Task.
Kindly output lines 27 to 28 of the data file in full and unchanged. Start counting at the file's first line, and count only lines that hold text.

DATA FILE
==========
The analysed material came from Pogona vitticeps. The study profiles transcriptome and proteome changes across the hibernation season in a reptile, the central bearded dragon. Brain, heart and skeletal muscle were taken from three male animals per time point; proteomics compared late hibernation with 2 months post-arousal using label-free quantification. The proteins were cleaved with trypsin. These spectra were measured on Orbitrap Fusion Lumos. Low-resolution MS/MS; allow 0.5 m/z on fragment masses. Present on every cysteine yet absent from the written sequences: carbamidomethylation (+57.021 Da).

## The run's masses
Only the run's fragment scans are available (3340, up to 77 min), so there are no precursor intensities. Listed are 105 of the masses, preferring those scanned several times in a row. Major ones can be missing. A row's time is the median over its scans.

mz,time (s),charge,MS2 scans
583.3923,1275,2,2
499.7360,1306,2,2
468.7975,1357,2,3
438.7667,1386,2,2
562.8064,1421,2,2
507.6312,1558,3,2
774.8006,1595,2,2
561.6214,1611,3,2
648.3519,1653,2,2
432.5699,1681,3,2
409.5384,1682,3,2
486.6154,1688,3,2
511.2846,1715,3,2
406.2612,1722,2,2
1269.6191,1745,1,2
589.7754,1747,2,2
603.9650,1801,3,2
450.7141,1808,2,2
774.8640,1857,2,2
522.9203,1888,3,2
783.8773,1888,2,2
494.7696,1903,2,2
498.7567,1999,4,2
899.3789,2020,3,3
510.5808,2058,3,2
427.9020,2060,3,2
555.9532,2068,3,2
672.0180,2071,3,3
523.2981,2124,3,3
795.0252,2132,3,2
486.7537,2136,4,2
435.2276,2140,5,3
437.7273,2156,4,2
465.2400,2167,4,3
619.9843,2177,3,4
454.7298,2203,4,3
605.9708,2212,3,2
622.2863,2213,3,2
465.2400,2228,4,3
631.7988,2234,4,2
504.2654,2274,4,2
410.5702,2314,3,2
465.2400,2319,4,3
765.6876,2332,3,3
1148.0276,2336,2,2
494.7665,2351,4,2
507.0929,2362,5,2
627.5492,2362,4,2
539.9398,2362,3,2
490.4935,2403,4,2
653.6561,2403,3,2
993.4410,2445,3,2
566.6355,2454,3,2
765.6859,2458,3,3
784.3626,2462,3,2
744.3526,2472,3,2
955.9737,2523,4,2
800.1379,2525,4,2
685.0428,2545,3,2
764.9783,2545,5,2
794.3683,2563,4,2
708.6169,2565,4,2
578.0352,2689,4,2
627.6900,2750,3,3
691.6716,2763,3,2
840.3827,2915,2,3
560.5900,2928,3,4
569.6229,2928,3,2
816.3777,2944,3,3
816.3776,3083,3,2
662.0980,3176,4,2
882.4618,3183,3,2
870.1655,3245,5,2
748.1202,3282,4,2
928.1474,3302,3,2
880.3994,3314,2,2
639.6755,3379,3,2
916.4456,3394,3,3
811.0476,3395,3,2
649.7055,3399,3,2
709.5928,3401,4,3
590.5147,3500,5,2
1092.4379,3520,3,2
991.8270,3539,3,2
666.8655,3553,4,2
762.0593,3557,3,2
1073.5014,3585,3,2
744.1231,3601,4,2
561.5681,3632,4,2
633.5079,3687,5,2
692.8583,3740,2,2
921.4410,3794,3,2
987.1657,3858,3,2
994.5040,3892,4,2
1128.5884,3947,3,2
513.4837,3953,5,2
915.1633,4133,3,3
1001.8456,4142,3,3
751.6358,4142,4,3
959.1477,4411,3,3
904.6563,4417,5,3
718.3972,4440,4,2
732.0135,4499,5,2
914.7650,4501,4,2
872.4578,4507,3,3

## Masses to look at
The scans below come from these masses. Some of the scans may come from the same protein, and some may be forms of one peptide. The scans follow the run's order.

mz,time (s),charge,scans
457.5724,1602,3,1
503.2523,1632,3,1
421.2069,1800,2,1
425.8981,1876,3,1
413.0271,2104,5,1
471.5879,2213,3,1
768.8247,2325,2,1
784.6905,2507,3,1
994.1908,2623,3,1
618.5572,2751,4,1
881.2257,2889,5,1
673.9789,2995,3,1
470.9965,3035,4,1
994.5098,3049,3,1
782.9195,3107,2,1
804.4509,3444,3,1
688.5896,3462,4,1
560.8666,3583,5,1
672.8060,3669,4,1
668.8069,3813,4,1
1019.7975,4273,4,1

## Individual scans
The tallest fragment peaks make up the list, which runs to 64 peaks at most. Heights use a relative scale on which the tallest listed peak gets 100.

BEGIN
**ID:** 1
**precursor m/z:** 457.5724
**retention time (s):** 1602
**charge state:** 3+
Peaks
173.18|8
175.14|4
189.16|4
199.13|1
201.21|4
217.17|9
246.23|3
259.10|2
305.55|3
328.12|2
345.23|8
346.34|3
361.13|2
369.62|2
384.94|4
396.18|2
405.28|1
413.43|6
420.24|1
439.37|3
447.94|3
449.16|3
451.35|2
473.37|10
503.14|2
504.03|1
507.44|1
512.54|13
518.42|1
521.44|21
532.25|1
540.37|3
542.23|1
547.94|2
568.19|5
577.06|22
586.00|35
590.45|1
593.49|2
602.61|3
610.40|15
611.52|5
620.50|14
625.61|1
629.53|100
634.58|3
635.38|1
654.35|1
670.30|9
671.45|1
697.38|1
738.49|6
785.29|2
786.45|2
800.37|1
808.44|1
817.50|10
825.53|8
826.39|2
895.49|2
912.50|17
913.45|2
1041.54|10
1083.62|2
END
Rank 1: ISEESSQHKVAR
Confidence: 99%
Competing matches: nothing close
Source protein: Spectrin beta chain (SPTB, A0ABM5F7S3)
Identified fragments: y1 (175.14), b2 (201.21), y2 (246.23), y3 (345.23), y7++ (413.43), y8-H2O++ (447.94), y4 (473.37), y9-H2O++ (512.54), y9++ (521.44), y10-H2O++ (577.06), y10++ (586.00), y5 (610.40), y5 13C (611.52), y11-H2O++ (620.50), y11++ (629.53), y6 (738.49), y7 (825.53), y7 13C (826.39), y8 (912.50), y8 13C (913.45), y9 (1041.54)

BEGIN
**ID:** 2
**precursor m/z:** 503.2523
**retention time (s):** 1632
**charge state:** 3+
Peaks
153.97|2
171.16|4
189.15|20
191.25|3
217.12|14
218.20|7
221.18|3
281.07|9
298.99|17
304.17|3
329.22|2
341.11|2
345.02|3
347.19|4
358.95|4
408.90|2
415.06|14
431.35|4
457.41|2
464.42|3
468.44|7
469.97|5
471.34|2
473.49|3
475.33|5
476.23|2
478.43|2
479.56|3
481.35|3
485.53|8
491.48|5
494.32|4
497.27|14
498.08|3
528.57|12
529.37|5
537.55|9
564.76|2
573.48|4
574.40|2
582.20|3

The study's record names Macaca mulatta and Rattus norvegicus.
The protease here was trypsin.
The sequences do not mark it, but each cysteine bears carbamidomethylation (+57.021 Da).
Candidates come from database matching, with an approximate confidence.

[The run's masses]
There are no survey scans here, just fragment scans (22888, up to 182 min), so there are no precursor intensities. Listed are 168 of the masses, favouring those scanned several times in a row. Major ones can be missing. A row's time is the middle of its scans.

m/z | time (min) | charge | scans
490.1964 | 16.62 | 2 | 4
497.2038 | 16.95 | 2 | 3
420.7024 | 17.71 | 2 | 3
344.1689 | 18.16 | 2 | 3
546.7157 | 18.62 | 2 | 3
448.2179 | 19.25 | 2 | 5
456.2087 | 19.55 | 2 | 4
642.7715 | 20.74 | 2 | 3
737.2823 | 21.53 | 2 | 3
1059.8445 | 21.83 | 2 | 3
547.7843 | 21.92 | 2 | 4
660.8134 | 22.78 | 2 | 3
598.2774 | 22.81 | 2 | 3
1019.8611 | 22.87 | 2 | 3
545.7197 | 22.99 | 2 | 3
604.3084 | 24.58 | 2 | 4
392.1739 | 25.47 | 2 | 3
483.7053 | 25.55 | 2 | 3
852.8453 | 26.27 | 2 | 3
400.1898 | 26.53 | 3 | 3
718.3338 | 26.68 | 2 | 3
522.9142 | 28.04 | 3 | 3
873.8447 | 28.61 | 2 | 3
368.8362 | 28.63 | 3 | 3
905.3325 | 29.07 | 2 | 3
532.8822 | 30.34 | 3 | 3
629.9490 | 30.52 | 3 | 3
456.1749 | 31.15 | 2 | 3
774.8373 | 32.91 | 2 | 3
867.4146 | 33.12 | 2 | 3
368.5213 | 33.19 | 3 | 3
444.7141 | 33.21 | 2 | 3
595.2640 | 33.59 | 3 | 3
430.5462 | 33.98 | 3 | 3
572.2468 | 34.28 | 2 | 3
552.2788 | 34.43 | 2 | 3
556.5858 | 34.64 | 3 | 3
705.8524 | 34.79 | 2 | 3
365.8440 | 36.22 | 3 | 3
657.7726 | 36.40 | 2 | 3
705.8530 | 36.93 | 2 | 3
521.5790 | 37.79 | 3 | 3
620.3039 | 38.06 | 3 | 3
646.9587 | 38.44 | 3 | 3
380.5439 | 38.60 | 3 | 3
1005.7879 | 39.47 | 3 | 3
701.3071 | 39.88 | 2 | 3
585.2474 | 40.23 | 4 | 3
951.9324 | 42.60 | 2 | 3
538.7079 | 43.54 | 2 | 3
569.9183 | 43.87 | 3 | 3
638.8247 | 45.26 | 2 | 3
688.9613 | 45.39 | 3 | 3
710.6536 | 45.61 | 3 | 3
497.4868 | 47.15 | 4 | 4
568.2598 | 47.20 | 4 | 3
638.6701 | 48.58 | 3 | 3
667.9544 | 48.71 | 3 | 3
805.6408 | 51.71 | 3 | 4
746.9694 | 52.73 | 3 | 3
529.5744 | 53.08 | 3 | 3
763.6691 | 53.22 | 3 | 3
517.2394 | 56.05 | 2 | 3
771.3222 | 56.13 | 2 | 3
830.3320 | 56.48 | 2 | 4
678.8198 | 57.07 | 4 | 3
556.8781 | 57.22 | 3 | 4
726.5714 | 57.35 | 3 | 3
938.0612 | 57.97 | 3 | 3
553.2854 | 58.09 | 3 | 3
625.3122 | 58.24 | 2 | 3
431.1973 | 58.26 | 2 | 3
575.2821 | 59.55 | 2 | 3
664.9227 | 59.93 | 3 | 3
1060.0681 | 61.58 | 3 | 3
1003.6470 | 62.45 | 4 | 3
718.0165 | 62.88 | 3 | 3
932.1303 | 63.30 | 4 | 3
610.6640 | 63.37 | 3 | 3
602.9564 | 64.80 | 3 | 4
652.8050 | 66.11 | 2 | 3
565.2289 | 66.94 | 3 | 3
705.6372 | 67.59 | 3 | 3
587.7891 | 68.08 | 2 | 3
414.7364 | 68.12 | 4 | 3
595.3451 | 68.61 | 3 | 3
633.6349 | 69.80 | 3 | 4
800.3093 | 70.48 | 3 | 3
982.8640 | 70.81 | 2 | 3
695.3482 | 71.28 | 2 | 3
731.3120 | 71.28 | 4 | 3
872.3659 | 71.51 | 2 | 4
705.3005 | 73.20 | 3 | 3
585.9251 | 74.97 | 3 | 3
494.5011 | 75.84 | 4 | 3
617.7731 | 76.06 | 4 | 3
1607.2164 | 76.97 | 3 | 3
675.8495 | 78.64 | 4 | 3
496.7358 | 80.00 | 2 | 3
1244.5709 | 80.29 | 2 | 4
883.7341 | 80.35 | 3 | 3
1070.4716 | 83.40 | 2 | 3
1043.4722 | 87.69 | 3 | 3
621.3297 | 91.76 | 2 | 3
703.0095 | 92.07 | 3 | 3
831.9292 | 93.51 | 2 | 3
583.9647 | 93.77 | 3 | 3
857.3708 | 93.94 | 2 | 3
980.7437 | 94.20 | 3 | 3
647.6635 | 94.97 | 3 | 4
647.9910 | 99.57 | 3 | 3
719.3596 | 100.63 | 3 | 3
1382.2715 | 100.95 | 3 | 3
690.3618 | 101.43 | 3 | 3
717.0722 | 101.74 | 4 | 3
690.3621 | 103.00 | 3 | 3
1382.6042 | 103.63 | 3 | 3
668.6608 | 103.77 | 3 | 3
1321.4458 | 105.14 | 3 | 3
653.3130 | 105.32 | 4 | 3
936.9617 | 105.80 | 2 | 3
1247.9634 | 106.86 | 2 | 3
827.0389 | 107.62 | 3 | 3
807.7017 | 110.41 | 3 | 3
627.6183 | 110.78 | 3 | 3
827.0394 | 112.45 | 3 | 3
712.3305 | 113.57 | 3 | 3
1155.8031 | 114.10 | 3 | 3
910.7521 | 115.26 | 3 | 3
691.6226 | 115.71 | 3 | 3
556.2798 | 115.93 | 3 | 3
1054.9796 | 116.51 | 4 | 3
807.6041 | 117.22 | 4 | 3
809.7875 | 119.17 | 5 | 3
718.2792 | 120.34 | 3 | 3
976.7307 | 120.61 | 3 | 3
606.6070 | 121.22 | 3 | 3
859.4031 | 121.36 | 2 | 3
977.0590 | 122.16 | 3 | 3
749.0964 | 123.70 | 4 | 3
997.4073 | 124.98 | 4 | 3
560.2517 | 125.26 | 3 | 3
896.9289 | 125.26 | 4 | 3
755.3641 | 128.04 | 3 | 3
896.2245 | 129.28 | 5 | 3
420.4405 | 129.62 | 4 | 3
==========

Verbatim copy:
498.7567,1999,4,2
899.3789,2020,3,3